A gnat committed suicide in my eye last night.
That was in the 5th inning of a playoff baseball game. There were bugs everywhere. The home team was trailing. My son Casey scored the tying run. No, his name’s not actually Casey.
They won. They’re the Nationals. The Nats won.
Standard practice in Little League is for kids from both teams to recite an old-world pledge about God and country. What that has to do with baseball, I have no idea.
Standard practice in mass layoff situations is to recite apologies and procedures to two separate groups, preferably first thing in the morning or at the end of the day. If you received a meeting invite before the other group, you’re on the losing team.
It has to be an operational nightmare. Prepare severance, collect computers, get paperwork signed, answer questions about benefits, disconnect logins to Slack and Github and Nuclino and Looker and Rollbar and DataDog and Google Apps for Business. (Google should change that name. )
Change the code to the door while you’re at it. Make sure people can still submit expenses in Expensify and check pay statements in PayStatementify. Remember ADP has a virtual monopoly and that the second company doesn’t exist. Oh yeah, change the back door, too. Forget that you sent out important information to everyone’s work gmail before turning it off. Oops. That’s a good description of this kind of event.
No one wanted to get here. No one was prepared for it. In fact, I kind of like yesterday’s haphazardness.
Like the group of us (the first group) who were remote and kept wondering aloud on Slack for half an hour why we were still on hold on the designated conference bridge, in a state of limbo I’d previously and affectionately dubbed “Zoom jail.” (Zoom rocks actually.)
All of this added a kind of gallows humor. If all the i’s had been dotted, people would’ve taken the founders and HR to be too good at this kind of thing.
I imagine there are specialist consultants for layoffs. They probably make a killing filling a morbid need of society. Undertakers.
I don’t blame anyone. If you start a company and prospects for fundraising start to look bleak, how much notice do you give people? We had some notice. Just some. Like you’d say “I have some grains of salt in my hand.”
But more notice would mean having the best people leave. That’s a sure thing. As is the downward spiral that would follow said departure of aforementioned best people. So you rationalize and hope. If you’re in Little League, you pray.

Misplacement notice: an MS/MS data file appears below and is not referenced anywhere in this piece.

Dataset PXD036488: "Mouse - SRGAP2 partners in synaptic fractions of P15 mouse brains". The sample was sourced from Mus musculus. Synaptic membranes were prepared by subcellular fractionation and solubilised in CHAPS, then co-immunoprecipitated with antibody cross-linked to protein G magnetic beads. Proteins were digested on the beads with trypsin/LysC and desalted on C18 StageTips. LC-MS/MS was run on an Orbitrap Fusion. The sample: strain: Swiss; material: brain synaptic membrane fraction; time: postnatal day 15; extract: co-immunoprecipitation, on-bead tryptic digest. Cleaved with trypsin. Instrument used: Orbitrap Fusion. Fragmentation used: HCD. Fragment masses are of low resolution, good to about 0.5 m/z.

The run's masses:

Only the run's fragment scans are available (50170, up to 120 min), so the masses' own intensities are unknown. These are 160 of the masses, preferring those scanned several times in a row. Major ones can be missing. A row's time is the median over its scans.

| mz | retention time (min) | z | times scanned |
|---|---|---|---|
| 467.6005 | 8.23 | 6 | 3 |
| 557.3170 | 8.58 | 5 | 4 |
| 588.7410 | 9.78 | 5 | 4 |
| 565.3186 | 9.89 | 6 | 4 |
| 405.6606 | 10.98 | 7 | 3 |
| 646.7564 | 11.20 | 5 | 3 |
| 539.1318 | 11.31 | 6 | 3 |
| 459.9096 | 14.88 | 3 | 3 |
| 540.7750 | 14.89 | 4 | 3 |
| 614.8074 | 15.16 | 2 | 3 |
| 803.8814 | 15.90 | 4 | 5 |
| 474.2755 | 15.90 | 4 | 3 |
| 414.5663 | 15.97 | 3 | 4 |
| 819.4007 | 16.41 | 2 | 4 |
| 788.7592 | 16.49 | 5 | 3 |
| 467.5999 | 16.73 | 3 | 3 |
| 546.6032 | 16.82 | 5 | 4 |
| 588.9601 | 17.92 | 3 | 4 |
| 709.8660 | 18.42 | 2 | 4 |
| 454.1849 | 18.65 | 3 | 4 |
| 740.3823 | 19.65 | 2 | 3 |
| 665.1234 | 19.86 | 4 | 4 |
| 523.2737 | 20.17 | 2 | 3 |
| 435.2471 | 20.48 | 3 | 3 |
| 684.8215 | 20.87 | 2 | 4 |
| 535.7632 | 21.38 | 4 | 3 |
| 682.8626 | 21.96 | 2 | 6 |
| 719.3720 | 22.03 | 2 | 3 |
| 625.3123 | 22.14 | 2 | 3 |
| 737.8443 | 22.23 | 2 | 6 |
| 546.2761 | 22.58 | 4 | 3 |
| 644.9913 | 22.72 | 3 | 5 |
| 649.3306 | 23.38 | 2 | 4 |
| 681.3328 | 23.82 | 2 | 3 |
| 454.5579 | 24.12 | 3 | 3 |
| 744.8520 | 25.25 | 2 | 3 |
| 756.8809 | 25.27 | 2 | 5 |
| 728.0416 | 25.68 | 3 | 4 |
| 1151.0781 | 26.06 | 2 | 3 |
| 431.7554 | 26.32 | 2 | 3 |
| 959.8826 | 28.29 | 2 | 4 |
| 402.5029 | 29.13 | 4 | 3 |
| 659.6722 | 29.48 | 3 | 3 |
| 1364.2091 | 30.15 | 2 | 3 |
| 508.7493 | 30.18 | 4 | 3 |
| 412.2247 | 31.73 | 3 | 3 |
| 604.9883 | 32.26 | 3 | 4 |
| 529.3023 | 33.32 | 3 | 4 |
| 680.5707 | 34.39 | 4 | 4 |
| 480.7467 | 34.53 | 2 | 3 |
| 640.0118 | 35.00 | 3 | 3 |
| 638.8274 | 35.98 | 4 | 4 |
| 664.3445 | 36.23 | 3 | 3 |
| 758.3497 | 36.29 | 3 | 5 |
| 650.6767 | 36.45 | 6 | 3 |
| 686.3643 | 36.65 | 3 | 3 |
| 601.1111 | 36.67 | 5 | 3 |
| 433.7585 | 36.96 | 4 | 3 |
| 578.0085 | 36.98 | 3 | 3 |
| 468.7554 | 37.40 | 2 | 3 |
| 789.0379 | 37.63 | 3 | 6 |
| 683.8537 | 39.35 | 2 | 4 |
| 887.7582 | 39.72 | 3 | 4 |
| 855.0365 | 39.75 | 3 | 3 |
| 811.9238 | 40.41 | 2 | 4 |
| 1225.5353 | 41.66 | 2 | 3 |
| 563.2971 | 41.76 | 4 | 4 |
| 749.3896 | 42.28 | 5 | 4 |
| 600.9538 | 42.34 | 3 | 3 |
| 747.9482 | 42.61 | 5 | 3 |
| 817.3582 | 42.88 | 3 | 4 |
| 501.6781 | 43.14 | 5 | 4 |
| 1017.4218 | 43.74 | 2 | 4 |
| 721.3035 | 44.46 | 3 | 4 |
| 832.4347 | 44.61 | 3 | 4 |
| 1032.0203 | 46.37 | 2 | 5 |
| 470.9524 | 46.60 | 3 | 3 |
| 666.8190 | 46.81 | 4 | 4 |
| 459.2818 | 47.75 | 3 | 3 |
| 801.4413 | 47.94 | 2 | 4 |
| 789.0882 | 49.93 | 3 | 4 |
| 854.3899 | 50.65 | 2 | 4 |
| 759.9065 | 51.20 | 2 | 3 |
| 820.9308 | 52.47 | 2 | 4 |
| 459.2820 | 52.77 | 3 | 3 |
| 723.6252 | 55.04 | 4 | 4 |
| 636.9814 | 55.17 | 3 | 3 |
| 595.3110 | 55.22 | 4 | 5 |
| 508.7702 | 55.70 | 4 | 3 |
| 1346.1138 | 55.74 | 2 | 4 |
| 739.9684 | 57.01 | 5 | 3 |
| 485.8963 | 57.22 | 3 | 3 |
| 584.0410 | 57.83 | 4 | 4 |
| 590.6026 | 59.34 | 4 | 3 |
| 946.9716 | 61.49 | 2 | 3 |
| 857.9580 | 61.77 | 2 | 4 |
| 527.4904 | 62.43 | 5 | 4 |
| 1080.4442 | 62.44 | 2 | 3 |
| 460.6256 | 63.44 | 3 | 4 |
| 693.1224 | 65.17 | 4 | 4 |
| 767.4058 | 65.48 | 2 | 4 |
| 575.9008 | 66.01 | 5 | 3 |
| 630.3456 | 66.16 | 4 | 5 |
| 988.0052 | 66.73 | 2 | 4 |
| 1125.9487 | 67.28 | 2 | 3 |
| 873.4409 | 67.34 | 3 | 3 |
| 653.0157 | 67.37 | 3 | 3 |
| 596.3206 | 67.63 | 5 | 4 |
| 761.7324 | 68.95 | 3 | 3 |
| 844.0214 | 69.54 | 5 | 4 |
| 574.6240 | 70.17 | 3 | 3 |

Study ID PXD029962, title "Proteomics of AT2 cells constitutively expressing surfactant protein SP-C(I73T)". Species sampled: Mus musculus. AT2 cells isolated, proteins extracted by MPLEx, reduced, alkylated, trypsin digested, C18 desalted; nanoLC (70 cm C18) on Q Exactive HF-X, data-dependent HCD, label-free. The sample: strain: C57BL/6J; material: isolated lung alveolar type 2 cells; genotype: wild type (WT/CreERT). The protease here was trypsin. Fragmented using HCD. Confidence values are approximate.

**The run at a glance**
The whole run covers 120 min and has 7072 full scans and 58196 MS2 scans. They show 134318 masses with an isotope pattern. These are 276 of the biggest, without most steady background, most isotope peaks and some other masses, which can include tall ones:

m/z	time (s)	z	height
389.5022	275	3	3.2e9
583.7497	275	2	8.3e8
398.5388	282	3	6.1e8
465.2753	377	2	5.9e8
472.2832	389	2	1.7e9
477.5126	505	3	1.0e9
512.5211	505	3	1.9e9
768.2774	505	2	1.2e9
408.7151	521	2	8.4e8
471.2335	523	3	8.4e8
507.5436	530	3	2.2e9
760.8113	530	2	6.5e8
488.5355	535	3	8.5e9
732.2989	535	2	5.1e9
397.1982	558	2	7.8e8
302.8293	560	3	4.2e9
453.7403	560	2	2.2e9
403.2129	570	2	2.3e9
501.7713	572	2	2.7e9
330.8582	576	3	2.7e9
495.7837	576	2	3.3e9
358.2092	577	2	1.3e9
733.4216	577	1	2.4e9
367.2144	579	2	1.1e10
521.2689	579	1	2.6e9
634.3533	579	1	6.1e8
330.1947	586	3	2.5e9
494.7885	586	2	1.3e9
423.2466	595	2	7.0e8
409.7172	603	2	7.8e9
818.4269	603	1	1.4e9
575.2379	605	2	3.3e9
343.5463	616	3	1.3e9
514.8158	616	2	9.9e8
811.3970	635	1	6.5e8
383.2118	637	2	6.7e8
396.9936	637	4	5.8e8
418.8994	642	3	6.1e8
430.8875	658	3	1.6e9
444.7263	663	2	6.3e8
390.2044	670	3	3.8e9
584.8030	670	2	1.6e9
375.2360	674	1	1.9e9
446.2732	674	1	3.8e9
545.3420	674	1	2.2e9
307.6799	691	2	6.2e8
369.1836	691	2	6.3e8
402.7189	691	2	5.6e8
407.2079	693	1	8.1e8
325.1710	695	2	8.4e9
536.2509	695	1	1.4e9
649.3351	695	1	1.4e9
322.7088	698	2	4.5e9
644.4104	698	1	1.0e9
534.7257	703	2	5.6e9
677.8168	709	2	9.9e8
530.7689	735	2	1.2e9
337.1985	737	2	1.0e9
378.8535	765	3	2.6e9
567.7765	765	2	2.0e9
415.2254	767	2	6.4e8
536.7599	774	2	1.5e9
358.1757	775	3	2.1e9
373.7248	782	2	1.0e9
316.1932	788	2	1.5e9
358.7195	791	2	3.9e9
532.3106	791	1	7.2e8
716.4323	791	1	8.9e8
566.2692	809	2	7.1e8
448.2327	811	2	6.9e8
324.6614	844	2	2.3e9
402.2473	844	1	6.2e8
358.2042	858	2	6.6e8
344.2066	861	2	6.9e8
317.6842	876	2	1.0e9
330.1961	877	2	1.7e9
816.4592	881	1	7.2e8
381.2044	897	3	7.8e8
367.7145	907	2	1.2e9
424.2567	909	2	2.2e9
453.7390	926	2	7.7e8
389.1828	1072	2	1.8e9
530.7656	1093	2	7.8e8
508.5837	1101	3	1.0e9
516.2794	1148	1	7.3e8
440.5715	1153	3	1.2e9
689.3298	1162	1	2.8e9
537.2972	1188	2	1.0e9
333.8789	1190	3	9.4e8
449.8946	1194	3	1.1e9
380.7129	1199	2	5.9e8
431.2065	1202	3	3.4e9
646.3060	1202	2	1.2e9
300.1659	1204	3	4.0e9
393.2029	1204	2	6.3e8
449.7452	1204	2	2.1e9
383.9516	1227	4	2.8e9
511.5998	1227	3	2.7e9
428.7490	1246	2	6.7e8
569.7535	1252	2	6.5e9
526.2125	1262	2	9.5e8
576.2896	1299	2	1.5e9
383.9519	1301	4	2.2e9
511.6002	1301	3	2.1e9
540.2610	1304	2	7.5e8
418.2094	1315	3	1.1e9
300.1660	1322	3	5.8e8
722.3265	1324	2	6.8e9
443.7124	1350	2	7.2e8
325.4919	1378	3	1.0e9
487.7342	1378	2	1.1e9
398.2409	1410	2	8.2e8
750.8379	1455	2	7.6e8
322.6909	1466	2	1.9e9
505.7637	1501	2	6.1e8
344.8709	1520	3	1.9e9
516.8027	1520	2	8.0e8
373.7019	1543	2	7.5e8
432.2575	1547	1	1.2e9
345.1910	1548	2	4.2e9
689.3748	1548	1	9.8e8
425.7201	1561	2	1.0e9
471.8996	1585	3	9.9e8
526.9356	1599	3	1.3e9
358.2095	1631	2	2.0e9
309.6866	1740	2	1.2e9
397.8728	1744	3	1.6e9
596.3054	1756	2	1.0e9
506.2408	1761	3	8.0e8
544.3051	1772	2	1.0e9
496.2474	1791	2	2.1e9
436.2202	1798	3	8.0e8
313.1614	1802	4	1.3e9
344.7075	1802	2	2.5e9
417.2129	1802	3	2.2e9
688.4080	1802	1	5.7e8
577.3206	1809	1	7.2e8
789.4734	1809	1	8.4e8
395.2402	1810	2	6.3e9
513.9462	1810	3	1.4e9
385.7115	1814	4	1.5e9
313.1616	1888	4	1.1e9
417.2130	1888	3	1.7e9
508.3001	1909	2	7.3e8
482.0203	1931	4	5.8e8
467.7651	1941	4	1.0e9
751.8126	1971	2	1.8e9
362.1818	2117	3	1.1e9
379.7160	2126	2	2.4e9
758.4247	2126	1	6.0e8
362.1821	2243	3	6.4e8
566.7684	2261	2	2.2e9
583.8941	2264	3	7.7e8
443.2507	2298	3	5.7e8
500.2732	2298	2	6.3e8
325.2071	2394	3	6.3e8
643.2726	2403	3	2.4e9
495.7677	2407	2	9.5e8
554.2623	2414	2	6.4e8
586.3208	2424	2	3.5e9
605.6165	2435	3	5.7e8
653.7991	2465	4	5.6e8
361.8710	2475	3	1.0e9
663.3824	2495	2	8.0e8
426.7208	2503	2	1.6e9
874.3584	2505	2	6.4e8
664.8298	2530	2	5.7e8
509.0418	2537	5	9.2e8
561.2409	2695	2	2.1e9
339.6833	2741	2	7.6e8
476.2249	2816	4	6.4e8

There should be insurance markets for the labor force. Workers could buy personal employment put options on the company for which they toil.  This would serve two purposes:
(a) real unemployment coverage — fewer criteria, higher payouts, less stigma.
(b) signal to the market when a company is at undue risk (most importantly, signal to employees within the company that the ship is going down).
Let’s meet up some time for bourbon and speculate about who would do the speculation (read: write those put options). Someone would. Competitors, suppliers, enterprise customers. Brown, sippable drinks are the right medicinal accompaniment to this convo. A slow burn, like timefuse. Because we’re Wily Coyote. Also, some friends used to call me Brownie, so it works.
That nickname was racist I suppose.
Wet ’n’ Wild was a water park near Orlando, Florida.
(Did you think I meant Orlando Bloom? Come to think of it, he probably has a water park in his basement.) 
When we were kids and our dad drove our custom-extension, 10-person van down a windy road, 3 or 4 of us kids (out of 7) would exclaim, “This is an awesome Wet ’n’ Wild ride!”
My work experience at this stop was a great ride. Truly awesome people (workwise and as humans), great customers, interesting challenges, supportive manager, and thoughtful founders.
Namely, Der Stuka.
At another company we had an “oops! tracker.” When there was a big mistake, someone would log it and update it in a Google Sheet.
I’d do that now. But I’m having trouble logging in.
 Oh wait they already did. It’s called G Suite by Google Cloud. That name objectively sucks. Why do enterprise products consistently have shitty names? Is that a requirement?
 …irrespective of whether they have equity or whether the company is publicly traded or private.
 Wet ’n’ Wild was a major attraction in its time and was a major draw for tourists tired of the Disney heat. Or locals tired of the Disney tourists.
In fact, it was the first American waterpark, founded by the same guy who created Sea World. (Wikipedia)